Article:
Beyond the Line Environment Production Guide

Beyond the Line Environment Production Guide

Enguerrand Michelin discussed his last New3dge school project, the Beyond the Line game, where he worked on the environment,  shared his approach to architectural details and talked about the biggest challenges in the production.

Introduction

Hi there! I’m Enguerrand Michelin, a 26-years-old French guy who lives in Paris. I have graduated from New3dge school and have recently contracted my first job as Environment Artist at Sloclap.

Since high school, I was interested in 3D,  where I started to learn by myself on Blender. At first, it was just a side passion, so after high school, I began to work in a different environment: Cinema and Theatre as a light technician. These were really good years! But after a few times, I realize that I want to turn my passion into my job, and work on CG every day! From this point, I start a professional career and ran back into studies at New3dge, working beside to pay these.

Rough times for 5 years, but it's worth it !!!

About New3Dge

New3dge is a Game Art & VFX school located in Paris and directed by a wonderful team. It grew a lot in 5 years due to its success, as the school now delivers a national degree, but it always kept a warm and family mood.

Studies for 5 years include:

  • A first preparatory year to learn traditional art and technics such as drawing, painting, sculpting.
  • Two general years to learn 3D basics.
  • Two years where you choose to specialize in Video Games, 3D Animation or VFX.

During these studies, you learn all the artistic and technical skills needed to follow a production pipeline in the Game Industry. Studies follow a two weeks session schedule with teachers specialized in different skills.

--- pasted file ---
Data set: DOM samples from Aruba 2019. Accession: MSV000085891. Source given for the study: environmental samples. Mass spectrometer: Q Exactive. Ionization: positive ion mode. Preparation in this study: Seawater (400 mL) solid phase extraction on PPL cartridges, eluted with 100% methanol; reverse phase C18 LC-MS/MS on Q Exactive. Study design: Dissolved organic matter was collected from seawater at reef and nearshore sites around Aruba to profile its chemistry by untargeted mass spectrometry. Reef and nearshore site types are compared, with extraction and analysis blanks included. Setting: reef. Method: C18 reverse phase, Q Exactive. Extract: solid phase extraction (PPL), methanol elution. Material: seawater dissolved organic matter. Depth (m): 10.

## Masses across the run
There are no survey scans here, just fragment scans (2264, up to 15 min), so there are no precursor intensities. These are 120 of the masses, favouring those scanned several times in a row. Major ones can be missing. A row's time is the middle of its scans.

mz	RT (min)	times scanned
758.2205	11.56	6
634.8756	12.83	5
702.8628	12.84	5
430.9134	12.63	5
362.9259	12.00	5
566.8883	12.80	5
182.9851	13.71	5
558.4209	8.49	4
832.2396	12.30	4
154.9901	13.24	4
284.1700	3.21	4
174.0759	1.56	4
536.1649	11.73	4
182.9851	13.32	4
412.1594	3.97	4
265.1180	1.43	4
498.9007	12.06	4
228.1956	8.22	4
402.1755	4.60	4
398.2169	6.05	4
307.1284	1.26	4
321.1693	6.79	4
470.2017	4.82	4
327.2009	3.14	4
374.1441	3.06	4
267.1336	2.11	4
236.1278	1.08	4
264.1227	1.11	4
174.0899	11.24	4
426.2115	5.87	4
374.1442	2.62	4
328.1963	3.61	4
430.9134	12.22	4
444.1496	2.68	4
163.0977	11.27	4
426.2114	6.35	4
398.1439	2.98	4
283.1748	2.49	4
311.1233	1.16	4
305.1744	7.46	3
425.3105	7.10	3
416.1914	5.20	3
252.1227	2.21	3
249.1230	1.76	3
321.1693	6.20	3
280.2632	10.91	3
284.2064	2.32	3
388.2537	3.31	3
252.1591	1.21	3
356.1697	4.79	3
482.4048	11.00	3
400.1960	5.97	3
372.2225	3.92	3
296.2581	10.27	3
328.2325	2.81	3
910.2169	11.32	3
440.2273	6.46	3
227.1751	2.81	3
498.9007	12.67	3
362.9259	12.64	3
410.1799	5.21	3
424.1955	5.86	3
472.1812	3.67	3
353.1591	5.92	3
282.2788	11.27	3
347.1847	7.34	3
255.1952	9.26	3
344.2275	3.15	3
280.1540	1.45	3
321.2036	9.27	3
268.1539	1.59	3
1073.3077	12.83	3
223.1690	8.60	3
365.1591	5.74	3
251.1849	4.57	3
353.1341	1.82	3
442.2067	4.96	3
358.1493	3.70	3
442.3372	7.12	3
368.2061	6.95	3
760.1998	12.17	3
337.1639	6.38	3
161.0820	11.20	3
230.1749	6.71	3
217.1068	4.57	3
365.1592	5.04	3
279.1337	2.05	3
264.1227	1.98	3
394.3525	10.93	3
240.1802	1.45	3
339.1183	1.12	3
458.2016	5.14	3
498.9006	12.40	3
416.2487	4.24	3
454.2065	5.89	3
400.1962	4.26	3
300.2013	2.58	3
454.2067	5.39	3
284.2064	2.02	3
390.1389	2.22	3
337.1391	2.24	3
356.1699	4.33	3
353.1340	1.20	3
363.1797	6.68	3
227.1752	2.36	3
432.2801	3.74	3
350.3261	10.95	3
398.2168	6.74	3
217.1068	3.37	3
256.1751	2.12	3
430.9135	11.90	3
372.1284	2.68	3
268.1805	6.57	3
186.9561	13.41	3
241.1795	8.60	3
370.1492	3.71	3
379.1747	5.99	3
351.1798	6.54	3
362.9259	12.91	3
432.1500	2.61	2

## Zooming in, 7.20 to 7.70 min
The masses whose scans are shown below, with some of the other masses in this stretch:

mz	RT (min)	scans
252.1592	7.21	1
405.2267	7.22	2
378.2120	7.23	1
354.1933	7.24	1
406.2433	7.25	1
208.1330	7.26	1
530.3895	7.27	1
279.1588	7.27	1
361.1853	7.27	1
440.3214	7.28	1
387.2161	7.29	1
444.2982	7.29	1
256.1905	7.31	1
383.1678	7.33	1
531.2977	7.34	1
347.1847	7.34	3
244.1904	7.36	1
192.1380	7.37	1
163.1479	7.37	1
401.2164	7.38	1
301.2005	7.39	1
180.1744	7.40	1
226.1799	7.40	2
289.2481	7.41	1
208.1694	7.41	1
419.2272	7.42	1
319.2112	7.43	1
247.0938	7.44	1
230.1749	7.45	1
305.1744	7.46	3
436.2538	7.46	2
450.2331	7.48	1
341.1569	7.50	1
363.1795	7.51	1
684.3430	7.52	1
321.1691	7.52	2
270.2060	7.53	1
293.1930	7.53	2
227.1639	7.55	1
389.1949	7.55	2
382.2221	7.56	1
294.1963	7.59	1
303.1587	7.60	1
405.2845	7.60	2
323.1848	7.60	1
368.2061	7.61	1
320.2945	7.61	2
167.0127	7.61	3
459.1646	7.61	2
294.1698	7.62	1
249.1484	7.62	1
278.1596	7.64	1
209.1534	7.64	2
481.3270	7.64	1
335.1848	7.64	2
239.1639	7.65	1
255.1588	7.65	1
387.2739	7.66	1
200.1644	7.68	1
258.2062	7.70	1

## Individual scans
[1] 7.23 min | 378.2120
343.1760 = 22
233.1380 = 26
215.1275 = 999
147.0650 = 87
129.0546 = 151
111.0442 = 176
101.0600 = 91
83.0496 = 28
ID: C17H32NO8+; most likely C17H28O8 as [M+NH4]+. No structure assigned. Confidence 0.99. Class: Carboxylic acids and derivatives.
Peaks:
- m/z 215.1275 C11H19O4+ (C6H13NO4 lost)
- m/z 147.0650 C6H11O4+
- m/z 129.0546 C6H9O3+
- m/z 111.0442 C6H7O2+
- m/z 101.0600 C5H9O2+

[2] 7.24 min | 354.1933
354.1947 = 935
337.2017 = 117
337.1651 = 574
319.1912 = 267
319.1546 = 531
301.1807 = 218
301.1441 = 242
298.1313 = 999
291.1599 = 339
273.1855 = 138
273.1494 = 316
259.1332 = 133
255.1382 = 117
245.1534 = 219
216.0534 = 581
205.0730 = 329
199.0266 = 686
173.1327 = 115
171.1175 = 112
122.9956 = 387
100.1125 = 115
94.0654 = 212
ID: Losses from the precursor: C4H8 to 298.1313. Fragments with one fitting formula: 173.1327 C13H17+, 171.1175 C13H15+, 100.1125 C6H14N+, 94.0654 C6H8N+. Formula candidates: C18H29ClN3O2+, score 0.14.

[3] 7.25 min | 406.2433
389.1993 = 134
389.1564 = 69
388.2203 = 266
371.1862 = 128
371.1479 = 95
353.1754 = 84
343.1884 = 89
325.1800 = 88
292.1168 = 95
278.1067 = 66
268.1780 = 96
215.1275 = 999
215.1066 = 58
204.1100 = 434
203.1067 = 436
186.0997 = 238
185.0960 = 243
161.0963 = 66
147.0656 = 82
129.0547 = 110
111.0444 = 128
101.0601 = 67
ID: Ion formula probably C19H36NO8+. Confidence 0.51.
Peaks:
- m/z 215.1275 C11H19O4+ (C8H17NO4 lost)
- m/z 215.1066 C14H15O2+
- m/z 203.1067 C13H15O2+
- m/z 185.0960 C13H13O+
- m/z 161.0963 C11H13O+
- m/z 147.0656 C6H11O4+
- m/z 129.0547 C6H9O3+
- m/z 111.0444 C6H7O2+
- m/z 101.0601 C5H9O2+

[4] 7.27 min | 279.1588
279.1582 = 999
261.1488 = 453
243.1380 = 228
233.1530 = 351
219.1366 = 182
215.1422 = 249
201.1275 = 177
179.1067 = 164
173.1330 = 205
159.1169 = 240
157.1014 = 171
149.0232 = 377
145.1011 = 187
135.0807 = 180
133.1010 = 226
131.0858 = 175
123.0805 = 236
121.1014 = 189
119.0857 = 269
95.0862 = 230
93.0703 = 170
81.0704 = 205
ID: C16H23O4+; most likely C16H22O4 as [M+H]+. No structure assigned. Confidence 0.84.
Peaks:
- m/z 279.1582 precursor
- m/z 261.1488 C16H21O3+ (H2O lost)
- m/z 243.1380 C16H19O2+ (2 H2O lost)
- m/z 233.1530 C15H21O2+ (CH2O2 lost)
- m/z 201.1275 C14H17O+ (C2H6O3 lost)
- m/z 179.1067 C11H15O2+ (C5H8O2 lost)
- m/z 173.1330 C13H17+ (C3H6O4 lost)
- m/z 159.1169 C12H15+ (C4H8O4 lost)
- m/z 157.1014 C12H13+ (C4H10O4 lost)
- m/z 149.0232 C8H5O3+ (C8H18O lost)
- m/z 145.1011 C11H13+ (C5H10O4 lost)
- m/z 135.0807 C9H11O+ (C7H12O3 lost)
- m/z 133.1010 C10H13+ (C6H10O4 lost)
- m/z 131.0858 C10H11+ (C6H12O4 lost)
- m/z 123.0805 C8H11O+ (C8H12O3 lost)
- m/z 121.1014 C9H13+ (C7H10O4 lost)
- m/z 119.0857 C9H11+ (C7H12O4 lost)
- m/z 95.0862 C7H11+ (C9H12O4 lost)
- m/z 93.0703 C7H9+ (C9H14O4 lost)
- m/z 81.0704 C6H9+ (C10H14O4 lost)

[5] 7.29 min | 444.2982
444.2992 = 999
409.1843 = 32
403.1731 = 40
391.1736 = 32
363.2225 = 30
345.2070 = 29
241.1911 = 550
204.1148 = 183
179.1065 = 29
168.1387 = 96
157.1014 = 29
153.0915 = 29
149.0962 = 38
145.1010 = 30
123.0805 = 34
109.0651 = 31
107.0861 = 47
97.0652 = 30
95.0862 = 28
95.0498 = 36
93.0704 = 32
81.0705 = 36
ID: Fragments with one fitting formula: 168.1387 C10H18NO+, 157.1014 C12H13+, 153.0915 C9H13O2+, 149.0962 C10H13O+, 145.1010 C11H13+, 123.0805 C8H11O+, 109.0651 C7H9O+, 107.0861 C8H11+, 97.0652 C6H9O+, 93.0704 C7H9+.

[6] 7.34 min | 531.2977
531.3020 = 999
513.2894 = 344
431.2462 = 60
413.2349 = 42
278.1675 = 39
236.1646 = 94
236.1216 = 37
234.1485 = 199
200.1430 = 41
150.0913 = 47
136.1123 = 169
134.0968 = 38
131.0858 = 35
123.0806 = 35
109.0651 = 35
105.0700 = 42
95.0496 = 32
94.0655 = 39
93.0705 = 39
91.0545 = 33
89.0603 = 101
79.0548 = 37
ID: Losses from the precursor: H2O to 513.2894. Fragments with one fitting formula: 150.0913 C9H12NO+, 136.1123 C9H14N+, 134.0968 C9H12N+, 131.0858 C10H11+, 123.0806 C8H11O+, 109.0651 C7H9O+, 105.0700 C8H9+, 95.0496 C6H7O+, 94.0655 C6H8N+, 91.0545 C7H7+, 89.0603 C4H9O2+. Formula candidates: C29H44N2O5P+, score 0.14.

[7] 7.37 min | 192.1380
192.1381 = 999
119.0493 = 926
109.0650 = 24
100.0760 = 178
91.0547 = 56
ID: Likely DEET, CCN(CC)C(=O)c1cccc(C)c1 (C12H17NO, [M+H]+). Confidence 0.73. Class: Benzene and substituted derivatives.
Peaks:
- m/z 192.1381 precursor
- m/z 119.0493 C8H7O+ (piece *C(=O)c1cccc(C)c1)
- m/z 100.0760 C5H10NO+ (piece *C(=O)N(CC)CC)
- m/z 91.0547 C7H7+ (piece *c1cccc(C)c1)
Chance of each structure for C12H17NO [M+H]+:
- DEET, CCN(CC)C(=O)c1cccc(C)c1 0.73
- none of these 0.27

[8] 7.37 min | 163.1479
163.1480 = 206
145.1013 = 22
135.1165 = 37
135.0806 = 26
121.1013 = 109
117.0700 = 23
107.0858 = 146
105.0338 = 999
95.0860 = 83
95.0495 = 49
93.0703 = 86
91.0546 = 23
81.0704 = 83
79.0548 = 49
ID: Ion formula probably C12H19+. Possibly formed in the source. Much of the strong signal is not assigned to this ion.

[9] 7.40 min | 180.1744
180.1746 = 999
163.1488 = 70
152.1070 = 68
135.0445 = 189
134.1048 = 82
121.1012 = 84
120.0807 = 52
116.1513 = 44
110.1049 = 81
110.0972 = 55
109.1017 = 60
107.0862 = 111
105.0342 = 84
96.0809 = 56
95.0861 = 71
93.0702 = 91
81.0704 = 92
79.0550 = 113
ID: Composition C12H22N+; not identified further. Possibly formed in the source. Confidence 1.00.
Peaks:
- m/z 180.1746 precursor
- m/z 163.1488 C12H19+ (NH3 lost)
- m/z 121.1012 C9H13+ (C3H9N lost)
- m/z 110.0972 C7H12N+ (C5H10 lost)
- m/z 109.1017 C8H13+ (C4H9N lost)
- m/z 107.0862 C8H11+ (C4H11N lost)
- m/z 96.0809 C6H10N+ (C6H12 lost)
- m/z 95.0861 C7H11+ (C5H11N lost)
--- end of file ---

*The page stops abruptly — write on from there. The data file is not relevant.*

The last year is dedicated to a group project. Here you have to create a game, thinking first about the artistic direction, which has to fit in gameplay and a story you imagine. Of course, you also have to deal with production and technical constraints such as deadlines, optimization. Also, and it's maybe one of the most important moments, you have to specialize yourself and take responsibility for a whole part of the project. Many peoples already know what they want to do, but for a student who just wants to do one thing - making video games, the thing is more difficult. I

remember the rough time I had when I took the environment artist position and let the character creation to my fellows. But of course, it was the best idea and I really enjoyed myself on this.

A Team Project

Beyond The Line is our degree's project, realized by Johann Ehwalt and Gabriel Sessekouoh. It's an Action/Infiltration/RPG game that takes place in an alternative reality, where the Cold War has continued to our present.

The city of Paris is split into two blocks, and the river "La Seine" draws the frontier between the East Riverside Communist and the West Riverside Capitalist. The player embodies a member of a rebel organization, who wants to free the city from these two dystopian systems.

The story comes from an old scenario I wrote as a web series. I first present it to some classmate, (as it was: rough and incomplete) but together, we rapidly saw how we could turn this mess into a game prototype.

And then we ran into it.

We had to create a piece of the game (almost a prototype, actually) with some characters playable in the Unreal Engine. The artistry was our main goal, and we decided to circle it focusing the story with the wish to create a game from a universe and not the opposite.

In order to avoid the whole process of creating an artistic direction (and because we are mainly 3D artists and not art directors), we were highly inspired by the art of Dishonored and then later, by the art of Wolfsentein, concerning the Hard Surface.

Gameplay was a huge problem because, at New3dge, we don't have any game design or programming lesson, so we thought about  to reduce as much as possible but still make it present. We first plan two different missions, one for each riverside, but we soon realized that this was way too much work for only three people in a year. Then we rapidly reduce the side to one mission focused on the Communist riverside.